John Marshall Mantel for The New York Times“Bike policy is all about trade-offs,” said James Vacca, the City Council’s transportation committee chairman, at a hearing on Thursday.
The battle of the bike lanes, a civic discussion that has turned increasingly contentious and common at community boards and dinner tables throughout New York, made its way to the City Council on Thursday. The theatrics seemed to survive the transition.
Dueling protests, vicious invective from both sides and good old New York-style kvetching have been hallmarks of the bicycle debate since the Bloomberg administration began installing hundreds of miles of bicycle-only lanes throughout the city.
Thursday’s oversight hearing was the first time that Janette Sadik-Khan, the city’s transportation commissioner, sat for formal questioning from city politicians about the implementation and enforcement of the ambitious new cycling network she has been overseeing.
“Nobody disagrees that using more bicycles is a good thing, but in a city where traffic is horrendous and finding a parking space is difficult, bike policy is all about trade-offs,” said James Vacca, the chairman of the Council’s transportation committee, as he introduced the hearing.
But Ms. Sadik-Khan firmly defended her department’s actions, countering a barrage of questions from council members who were irritated and enraged about the subject.
“While there are inevitable growing pains as cycling moves from the margins to the mainstream, its growth in New York is already delivering substantial safety, mobility and health dividends,” Ms. Sadik-Khan said. “The city’s bicycle program, with your assistance and support, is a huge success.”
The discussion touched on topics like the proper regulation of conduct on the road (Ms. Sadik-Khan said she planned a major advertising campaign featuring celebrities who would warn cyclists “to stop riding like jerks”) and whether the city had sufficiently solicited the views of people in communities where bicycle lanes have been installed (the commissioner said yes; several council members said no).
Advocates argued that the lanes encourage a safer, more environmentally friendly mode of transportation while making the city safer for pedestrians. “You’ve got to lay the tracks before you run the train,” said Noah Budnick, a deputy director at Transportation Alternatives, a cycling and pedestrian advocacy group.
Opponents lamented the loss of parking spaces and traveling lanes for automobiles, as well as complaining about what they labeled an imperious approach by city officials.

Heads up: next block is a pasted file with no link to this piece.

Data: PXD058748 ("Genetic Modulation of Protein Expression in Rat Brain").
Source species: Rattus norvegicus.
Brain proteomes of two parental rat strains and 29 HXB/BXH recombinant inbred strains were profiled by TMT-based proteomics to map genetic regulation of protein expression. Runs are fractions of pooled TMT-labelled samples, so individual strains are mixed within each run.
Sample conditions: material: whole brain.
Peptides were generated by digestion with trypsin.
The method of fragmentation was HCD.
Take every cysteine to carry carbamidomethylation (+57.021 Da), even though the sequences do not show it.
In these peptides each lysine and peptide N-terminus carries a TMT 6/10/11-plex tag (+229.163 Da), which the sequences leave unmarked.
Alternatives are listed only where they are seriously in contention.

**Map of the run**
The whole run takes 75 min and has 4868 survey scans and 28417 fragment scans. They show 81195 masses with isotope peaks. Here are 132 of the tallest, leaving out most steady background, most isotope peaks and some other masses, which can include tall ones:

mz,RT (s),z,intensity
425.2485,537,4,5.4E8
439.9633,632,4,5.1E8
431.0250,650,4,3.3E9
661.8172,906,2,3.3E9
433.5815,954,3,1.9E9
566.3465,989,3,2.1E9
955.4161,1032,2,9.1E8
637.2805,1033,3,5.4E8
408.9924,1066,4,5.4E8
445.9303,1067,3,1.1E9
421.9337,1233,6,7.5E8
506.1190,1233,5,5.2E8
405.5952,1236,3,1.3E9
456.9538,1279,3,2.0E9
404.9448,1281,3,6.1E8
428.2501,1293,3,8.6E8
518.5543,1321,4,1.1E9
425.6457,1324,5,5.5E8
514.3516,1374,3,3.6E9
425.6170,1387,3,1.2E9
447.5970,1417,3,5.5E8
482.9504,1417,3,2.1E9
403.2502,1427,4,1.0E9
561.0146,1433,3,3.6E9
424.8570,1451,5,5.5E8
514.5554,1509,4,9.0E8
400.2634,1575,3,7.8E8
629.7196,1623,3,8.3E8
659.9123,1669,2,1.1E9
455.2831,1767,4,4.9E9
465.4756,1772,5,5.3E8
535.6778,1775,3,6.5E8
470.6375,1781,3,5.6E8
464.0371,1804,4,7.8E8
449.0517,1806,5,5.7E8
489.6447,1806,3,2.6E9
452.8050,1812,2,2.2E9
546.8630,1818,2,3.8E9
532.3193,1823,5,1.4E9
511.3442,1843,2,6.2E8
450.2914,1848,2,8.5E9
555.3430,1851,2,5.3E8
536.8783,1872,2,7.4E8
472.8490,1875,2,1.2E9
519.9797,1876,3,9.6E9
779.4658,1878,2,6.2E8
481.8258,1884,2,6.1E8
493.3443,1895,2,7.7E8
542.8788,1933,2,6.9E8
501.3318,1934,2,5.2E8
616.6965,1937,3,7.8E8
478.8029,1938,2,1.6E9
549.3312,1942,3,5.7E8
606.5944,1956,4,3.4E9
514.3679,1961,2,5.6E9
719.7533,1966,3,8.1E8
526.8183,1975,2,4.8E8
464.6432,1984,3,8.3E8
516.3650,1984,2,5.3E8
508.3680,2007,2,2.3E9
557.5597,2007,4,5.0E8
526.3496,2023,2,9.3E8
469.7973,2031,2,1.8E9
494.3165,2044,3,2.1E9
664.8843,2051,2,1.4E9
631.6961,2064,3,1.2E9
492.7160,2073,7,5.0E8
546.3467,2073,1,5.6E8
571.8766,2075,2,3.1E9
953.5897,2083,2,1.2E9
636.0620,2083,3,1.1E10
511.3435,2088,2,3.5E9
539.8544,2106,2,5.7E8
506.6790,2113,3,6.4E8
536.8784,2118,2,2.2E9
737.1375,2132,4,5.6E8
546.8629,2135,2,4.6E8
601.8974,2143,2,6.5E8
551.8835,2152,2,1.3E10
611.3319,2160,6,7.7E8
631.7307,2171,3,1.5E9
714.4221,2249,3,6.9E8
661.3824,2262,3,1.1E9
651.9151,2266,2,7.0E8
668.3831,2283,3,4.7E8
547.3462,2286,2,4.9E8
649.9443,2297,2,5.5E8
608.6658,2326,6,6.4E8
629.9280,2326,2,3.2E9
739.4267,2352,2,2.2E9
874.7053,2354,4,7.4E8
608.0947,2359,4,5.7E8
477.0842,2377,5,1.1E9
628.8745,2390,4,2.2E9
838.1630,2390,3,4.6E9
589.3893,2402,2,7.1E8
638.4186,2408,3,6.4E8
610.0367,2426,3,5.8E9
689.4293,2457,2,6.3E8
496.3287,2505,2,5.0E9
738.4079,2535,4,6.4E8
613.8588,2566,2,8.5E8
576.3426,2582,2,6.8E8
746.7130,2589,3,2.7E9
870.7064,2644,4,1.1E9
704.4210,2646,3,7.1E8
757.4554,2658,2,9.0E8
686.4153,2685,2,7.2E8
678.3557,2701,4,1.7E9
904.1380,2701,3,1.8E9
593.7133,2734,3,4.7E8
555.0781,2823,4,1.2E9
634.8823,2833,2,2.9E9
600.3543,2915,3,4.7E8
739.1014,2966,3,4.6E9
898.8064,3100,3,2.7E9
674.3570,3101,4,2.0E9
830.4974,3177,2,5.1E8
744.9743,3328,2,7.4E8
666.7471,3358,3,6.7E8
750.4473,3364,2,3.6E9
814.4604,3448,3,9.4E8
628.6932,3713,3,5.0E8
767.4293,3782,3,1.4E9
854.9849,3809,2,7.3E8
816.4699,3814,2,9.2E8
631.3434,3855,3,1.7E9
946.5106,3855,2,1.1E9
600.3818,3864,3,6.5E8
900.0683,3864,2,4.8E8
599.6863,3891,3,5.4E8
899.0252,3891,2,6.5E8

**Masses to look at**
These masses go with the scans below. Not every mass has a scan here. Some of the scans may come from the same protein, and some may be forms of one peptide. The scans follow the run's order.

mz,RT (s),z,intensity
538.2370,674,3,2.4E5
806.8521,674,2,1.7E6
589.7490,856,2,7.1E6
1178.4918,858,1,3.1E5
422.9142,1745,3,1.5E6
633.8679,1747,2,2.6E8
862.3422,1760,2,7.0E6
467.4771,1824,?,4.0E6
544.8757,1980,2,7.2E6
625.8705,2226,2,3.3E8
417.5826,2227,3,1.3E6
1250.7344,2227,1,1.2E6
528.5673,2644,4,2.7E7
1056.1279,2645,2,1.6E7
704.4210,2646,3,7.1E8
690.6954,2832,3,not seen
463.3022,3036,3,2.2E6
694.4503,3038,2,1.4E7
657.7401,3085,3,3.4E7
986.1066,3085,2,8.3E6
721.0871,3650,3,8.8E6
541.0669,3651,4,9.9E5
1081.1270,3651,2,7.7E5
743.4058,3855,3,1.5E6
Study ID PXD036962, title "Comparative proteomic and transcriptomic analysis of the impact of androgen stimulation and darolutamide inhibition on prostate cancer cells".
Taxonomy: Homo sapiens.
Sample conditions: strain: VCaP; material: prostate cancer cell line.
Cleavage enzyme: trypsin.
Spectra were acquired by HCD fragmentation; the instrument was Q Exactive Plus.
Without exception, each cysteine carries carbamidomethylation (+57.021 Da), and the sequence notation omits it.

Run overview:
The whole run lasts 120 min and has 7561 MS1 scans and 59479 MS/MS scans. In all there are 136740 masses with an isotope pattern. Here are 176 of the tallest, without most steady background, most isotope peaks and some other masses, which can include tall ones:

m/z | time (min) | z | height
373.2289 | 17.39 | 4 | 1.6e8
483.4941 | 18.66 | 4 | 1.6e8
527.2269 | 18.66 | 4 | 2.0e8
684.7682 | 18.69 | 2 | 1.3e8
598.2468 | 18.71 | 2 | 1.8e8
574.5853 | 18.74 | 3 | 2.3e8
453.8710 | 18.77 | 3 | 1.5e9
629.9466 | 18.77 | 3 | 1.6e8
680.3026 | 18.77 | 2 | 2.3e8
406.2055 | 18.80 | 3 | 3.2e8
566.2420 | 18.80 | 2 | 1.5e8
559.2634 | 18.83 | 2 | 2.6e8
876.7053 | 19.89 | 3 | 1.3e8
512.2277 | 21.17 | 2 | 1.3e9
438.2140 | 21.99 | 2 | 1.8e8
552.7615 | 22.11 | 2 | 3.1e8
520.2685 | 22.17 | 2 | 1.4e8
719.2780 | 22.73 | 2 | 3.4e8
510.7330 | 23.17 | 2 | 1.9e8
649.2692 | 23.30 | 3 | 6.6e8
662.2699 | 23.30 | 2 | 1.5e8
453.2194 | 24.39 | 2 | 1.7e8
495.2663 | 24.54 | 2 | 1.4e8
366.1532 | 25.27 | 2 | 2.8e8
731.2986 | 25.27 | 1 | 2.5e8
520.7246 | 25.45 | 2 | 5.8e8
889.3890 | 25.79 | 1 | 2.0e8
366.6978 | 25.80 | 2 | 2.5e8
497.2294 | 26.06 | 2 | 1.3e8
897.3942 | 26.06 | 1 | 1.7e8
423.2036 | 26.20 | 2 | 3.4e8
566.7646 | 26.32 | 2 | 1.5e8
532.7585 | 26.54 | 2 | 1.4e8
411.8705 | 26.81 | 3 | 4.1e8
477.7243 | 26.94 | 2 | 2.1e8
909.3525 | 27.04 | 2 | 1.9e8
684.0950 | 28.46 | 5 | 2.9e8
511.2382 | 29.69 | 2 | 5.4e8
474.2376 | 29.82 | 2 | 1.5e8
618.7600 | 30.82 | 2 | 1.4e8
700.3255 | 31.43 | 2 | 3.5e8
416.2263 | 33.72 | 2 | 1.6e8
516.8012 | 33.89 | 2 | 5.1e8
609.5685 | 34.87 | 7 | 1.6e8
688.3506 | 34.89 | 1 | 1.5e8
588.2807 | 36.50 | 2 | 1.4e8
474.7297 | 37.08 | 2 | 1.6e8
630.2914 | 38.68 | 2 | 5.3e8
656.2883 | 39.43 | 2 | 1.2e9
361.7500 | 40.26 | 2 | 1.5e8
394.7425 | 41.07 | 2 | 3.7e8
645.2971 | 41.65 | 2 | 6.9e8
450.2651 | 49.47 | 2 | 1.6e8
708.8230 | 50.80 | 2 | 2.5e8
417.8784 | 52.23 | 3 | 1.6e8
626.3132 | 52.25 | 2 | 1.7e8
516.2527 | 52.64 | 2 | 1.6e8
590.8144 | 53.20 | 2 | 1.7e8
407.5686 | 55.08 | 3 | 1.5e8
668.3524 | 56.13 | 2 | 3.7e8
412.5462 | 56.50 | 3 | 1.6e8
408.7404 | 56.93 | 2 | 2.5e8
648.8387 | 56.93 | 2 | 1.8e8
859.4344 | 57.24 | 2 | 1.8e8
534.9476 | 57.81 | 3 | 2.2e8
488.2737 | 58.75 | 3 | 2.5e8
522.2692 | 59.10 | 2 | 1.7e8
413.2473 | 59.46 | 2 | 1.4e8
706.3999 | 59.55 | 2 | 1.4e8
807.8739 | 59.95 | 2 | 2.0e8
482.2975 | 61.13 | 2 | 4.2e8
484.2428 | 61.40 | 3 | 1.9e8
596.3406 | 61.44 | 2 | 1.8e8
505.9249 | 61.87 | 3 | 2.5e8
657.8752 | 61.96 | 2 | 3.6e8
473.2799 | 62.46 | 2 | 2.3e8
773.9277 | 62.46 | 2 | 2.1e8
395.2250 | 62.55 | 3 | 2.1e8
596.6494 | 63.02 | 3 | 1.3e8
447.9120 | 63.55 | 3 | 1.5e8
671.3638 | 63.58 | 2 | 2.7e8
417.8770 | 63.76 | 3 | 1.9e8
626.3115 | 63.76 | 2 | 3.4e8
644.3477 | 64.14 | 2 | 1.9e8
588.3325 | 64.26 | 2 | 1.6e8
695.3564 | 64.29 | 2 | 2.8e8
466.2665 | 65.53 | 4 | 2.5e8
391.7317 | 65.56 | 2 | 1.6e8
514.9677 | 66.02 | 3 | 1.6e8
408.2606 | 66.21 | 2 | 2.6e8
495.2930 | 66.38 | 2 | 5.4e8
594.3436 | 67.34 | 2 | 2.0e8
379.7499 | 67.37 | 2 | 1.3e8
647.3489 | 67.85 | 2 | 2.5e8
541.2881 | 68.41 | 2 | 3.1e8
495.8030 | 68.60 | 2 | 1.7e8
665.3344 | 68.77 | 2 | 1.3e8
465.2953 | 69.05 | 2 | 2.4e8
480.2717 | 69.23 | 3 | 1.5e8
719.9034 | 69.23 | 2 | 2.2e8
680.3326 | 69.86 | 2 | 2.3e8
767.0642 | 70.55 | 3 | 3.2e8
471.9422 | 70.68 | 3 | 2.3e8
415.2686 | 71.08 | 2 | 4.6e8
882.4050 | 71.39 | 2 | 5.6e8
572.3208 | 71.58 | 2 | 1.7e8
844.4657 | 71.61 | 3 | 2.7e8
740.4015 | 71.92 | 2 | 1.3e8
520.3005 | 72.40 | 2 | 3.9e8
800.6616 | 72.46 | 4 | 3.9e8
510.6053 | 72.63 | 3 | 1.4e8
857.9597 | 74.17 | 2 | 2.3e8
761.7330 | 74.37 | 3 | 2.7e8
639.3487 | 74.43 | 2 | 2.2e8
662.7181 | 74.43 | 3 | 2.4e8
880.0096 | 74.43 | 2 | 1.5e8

Jessica Lappin, a councilwoman from the Upper East Side, has introduced a bill that would require the Transportation Department to release detailed information about traffic accidents, including a count of those involving bicycles. Transportation officials have said the Police Department keeps the data, and Ms. Sadik-Khan testified that she had not yet read the bill, an assertion that Ms. Lappin seemed to doubt.
“I will tell my staff that despite our negotiations, I guess the top of the agency is not engaged,” Ms. Lappin said after her questioning of Ms. Sadik-Khan.
In her remarks, Ms. Sadik-Khan emphasized that she believed bicycle lanes provided significant improvements to street safety, and offered statistics showing fewer pedestrian injuries and a slower flow of traffic where lanes had been installed.
But when asked by Mr. Vacca how many people in the city ride bicycles every day, Ms. Sadik-Khan could not immediately produce an absolute number. Mr. Vacca said he was surprised that the city would engage in a large-scale change to the city’s roads without a more precise count of how many New Yorkers might use it.
“We don’t have the number of cars in the street, either,” Ms. Sadik-Khan replied.
Mr. Vacca responded: “Maybe we should have those numbers, too.”
(Officials later cited a survey from 2007 that showed about 500,000 New Yorkers identified themselves as regular cyclists.)
A version of this article appeared in print on December 10, 2010, on page A30 of the New York edition.